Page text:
A well-designed extension can give you the home you want and the space you need - much cheaper than moving house. But how much does a home extension cost? If you're thinking about a side or rear extension to your property, here are a few rules to give you a starting point, and keep the costs under control.
A well-designed extension can give you the home you want and the space you need - much cheaper than moving house. But how much does a home extension cost? It’s a common question, but one that’s very hard to answer without going into a lot more detail.
If you’re thinking about a side or rear extension to your property, here are a few rules of thumb to give you a starting point, and some ideas to help keep the costs under control according to your budget.
Depending where you live, the cost of an extension can vary considerably according to the size, design, materials and standard of finish you want. In London and the South East – generally the priciest – the build cost for a single-storey extension, using standard off-the-shelf materials and fittings, might start at around £1,500 - £2,000 per square metre (m2) and rise according to specifications. In other parts of the country, you might find it’s a little cheaper, at around £1,200 - £1,500/m2.Don’t forget that you’ll also need to budget for fees such as an architect and structural engineer, planning and building regulations applications, and VAT.
Your choice will be determined by the layout of your existing property, the space you have available and what you want to achieve. A side extension can be great value for money. As Tom Bentley, Operations Manager at Refresh Renovations UK, says;
“A side return extension is an excellent way of making use of ‘dead space’. That extra four feet may not seem like a big gain but it can dramatically transform a kitchen, especially if you add a glass roof to illuminate the space”.
On the other hand, a rear extension can give you even more added space, as well as the opportunity to open up the back of the house with glazed sliding or folding doors. Unless you have a very large garden, though, you’ll need to weigh up the loss of outdoor space against the increased internal floor area.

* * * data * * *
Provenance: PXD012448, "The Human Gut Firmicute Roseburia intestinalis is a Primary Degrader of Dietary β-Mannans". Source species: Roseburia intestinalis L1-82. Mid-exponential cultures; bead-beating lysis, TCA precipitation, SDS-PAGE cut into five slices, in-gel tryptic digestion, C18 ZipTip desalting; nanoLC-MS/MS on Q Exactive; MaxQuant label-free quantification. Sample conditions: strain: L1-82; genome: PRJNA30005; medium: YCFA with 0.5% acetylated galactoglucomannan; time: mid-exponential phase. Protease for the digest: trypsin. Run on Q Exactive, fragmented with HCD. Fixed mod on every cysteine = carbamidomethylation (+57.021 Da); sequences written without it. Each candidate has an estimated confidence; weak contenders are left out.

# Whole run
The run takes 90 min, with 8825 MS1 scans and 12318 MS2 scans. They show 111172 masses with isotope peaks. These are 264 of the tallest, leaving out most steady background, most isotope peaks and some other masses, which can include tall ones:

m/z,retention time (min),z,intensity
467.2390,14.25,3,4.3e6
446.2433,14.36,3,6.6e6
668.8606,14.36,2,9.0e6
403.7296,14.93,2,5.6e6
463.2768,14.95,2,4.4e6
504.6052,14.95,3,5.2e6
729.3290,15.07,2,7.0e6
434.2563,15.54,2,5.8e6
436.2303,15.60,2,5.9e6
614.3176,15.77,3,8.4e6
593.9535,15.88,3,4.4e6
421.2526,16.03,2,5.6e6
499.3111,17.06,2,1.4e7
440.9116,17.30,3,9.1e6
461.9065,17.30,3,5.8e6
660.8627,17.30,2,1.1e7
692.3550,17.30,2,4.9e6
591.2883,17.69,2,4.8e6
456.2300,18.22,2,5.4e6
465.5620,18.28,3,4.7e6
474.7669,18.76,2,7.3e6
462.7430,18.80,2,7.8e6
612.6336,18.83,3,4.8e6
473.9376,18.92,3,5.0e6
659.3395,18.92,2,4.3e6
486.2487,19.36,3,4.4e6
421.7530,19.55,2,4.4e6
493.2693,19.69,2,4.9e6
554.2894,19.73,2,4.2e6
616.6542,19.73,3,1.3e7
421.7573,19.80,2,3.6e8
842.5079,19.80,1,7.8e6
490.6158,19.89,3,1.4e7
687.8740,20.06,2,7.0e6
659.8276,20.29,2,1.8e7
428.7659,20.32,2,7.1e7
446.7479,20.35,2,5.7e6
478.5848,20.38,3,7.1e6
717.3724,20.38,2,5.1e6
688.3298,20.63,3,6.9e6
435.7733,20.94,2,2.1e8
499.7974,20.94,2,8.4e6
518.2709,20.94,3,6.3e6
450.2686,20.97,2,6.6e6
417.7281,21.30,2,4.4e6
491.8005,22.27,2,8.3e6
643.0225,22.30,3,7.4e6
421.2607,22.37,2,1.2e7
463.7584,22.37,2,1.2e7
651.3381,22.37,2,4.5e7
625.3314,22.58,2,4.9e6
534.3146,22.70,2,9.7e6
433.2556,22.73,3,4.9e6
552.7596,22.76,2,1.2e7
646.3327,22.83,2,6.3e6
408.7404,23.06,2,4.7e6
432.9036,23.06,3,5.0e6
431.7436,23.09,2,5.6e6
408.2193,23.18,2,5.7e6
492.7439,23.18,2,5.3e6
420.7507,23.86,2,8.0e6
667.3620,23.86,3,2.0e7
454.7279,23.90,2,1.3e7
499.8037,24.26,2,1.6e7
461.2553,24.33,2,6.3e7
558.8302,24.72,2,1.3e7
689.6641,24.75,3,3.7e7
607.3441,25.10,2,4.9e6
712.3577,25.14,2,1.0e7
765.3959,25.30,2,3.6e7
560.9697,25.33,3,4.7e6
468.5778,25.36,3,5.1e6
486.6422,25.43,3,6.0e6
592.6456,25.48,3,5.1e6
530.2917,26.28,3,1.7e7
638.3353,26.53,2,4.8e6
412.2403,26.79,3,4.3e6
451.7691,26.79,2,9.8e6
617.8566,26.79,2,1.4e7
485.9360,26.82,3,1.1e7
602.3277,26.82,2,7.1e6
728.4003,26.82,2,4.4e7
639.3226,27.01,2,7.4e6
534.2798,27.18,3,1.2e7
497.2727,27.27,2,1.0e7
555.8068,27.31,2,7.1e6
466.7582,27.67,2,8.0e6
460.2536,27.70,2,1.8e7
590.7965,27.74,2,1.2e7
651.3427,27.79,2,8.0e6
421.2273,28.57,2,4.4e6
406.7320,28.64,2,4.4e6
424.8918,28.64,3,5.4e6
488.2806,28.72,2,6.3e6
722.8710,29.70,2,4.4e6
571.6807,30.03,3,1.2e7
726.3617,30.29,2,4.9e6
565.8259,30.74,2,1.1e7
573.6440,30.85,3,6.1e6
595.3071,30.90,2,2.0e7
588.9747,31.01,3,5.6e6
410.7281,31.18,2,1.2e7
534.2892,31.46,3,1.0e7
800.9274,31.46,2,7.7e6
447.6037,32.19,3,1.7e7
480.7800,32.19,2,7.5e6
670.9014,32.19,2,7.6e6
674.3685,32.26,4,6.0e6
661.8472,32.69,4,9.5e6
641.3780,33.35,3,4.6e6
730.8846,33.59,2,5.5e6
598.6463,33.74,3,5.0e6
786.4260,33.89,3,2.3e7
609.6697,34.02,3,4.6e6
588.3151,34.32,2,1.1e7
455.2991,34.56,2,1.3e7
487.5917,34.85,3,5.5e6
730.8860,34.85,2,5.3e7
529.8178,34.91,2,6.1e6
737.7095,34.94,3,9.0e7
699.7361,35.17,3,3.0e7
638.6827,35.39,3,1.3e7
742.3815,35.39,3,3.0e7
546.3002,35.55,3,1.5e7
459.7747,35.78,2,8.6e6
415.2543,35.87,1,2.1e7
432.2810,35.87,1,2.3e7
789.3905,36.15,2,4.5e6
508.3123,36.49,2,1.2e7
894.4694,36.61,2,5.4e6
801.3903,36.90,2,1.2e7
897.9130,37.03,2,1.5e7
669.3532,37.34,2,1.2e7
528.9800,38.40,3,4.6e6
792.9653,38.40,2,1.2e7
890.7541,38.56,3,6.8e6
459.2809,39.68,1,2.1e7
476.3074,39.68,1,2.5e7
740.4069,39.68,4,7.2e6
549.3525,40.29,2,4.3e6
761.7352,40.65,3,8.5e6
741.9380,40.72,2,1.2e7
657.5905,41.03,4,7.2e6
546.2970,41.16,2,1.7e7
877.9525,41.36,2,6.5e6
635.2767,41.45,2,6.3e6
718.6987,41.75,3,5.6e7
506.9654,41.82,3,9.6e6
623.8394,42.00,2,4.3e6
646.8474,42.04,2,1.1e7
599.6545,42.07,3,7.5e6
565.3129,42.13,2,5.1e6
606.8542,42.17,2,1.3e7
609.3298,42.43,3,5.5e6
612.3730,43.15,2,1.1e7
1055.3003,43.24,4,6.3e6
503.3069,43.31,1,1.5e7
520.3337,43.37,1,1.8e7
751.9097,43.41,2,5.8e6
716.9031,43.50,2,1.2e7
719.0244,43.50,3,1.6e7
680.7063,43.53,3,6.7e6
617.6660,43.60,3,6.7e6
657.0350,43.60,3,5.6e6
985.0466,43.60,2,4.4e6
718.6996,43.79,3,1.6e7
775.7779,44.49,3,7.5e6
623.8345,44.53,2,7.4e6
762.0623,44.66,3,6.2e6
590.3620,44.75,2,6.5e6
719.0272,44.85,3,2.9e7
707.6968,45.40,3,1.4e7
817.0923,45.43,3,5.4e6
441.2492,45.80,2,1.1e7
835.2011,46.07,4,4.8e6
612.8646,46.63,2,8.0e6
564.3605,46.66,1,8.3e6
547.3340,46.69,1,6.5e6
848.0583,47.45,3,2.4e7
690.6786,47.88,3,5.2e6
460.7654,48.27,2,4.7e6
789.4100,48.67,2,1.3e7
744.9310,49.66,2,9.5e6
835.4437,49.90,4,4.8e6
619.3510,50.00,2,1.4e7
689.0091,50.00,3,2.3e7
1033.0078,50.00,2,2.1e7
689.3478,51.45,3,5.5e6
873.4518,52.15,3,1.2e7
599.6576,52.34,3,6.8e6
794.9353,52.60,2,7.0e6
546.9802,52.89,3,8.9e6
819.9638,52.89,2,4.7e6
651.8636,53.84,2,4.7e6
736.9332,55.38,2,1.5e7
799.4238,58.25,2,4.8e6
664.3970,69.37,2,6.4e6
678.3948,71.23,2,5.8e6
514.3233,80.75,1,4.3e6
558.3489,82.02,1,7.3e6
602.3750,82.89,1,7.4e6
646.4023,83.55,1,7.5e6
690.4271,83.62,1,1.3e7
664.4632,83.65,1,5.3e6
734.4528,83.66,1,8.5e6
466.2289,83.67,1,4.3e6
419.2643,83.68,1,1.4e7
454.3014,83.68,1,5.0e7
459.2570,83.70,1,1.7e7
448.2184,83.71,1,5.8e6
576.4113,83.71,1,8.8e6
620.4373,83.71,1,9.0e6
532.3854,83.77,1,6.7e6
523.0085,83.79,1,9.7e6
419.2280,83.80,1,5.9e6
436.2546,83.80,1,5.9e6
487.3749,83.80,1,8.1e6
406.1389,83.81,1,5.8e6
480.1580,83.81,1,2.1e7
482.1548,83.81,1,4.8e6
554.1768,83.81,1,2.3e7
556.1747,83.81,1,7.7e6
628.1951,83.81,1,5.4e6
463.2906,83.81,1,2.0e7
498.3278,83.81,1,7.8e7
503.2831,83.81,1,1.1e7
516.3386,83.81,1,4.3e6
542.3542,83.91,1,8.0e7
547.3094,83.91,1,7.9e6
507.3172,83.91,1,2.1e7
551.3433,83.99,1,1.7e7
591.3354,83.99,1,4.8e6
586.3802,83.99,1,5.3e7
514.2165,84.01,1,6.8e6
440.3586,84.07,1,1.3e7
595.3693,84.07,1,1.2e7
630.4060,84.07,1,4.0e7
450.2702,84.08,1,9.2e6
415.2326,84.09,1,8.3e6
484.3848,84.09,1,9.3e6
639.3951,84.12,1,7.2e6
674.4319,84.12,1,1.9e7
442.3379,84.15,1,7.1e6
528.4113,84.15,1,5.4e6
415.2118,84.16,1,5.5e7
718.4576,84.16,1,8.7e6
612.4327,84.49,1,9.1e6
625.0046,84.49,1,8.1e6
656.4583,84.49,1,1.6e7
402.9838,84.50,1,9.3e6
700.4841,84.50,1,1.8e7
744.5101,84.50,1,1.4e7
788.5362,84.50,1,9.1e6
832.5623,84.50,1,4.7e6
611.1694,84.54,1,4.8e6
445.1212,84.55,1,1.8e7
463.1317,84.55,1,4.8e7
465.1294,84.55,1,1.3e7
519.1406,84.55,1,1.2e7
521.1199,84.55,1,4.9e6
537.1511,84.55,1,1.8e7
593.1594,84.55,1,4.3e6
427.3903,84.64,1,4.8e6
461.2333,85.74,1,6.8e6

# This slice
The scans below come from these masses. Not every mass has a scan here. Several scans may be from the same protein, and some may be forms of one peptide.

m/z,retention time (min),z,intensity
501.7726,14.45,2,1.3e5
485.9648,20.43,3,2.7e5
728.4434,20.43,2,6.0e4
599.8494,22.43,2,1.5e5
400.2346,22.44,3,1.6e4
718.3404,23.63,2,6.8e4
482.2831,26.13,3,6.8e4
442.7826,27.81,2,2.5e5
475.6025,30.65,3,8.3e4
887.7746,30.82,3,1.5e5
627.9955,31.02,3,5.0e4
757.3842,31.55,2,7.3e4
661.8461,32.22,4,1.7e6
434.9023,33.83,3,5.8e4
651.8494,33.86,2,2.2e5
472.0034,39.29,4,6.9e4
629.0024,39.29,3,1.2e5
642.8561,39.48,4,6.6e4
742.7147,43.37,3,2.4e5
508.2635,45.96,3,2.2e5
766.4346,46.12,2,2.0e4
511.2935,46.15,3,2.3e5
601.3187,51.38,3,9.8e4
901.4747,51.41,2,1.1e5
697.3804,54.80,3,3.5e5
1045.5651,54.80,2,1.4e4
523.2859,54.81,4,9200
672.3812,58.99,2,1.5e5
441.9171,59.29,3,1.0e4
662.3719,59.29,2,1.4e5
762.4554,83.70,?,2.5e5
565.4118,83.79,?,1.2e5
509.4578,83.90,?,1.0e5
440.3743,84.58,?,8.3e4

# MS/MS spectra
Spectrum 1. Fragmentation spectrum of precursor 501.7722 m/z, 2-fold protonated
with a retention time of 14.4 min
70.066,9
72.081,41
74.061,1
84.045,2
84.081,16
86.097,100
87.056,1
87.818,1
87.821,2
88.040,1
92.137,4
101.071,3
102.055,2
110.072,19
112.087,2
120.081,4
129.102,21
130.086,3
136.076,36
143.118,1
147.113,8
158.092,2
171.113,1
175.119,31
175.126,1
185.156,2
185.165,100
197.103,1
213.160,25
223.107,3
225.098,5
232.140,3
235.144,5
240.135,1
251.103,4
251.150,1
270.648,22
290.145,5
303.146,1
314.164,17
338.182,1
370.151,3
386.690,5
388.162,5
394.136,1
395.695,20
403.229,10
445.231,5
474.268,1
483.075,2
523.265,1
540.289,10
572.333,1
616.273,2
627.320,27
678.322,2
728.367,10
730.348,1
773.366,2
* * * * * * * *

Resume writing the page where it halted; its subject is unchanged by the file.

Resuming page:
If it meets certain conditions, your extension may be classed as ‘permitted development’ – which means you won’t need to apply for planning permission. This normally covers small extensions to the side or rear of a house, whose appearance is in keeping with the original building.
Your renovation specialist can give you further advice, but if your home is a listed building, or on designated land such as a conservation area or national park, you will need planning consent.
If your budget is limited, a single-storey extension is usually the most affordable. Try to avoid moving services such as plumbing and drainage and keep structural work to a minimum; non-loadbearing walls are much cheaper and easier to remove, so you can still change your layout with careful planning.
You can maximise the extra space in your home, within your budget, if you choose simple finishes and fittings. Stick to painted walls and carpet or laminate floors and, if you’re re-fitting a kitchen or bathroom, look for value off-the-shelf ranges.
A mid-range budget will give you greater choice of finishes such as tiling or fitted joinery. Sliding or folding doors are a popular addition and can create a flexible indoor/outdoor space, ideal for entertaining and for young families.
Opening up rooms by removing structural walls is an option, and you can make the most of the available space by building a two-storey extension on the same footprint. This could give you an extra bedroom and en-suite bathroom as well as more living space, or alternatively allow you to make a design statement with a double-height feature.
With a bigger budget, the sky’s the limit. An experienced architect can help make your dreams a reality by remodelling your entire home to incorporate a larger extension.
A bespoke staircase, linking old and new areas of the layout, can give an extension real ‘wow factor’. Building work is likely to change the shape and size of your outdoor space, so think about remodelling the garden at the same time. A professionally-designed terrace, outdoor kitchen and garden lighting will transform your outside space into a year-round feature.
You might be interested in reading this article: How much does it cost to create an indoor outdoor flow?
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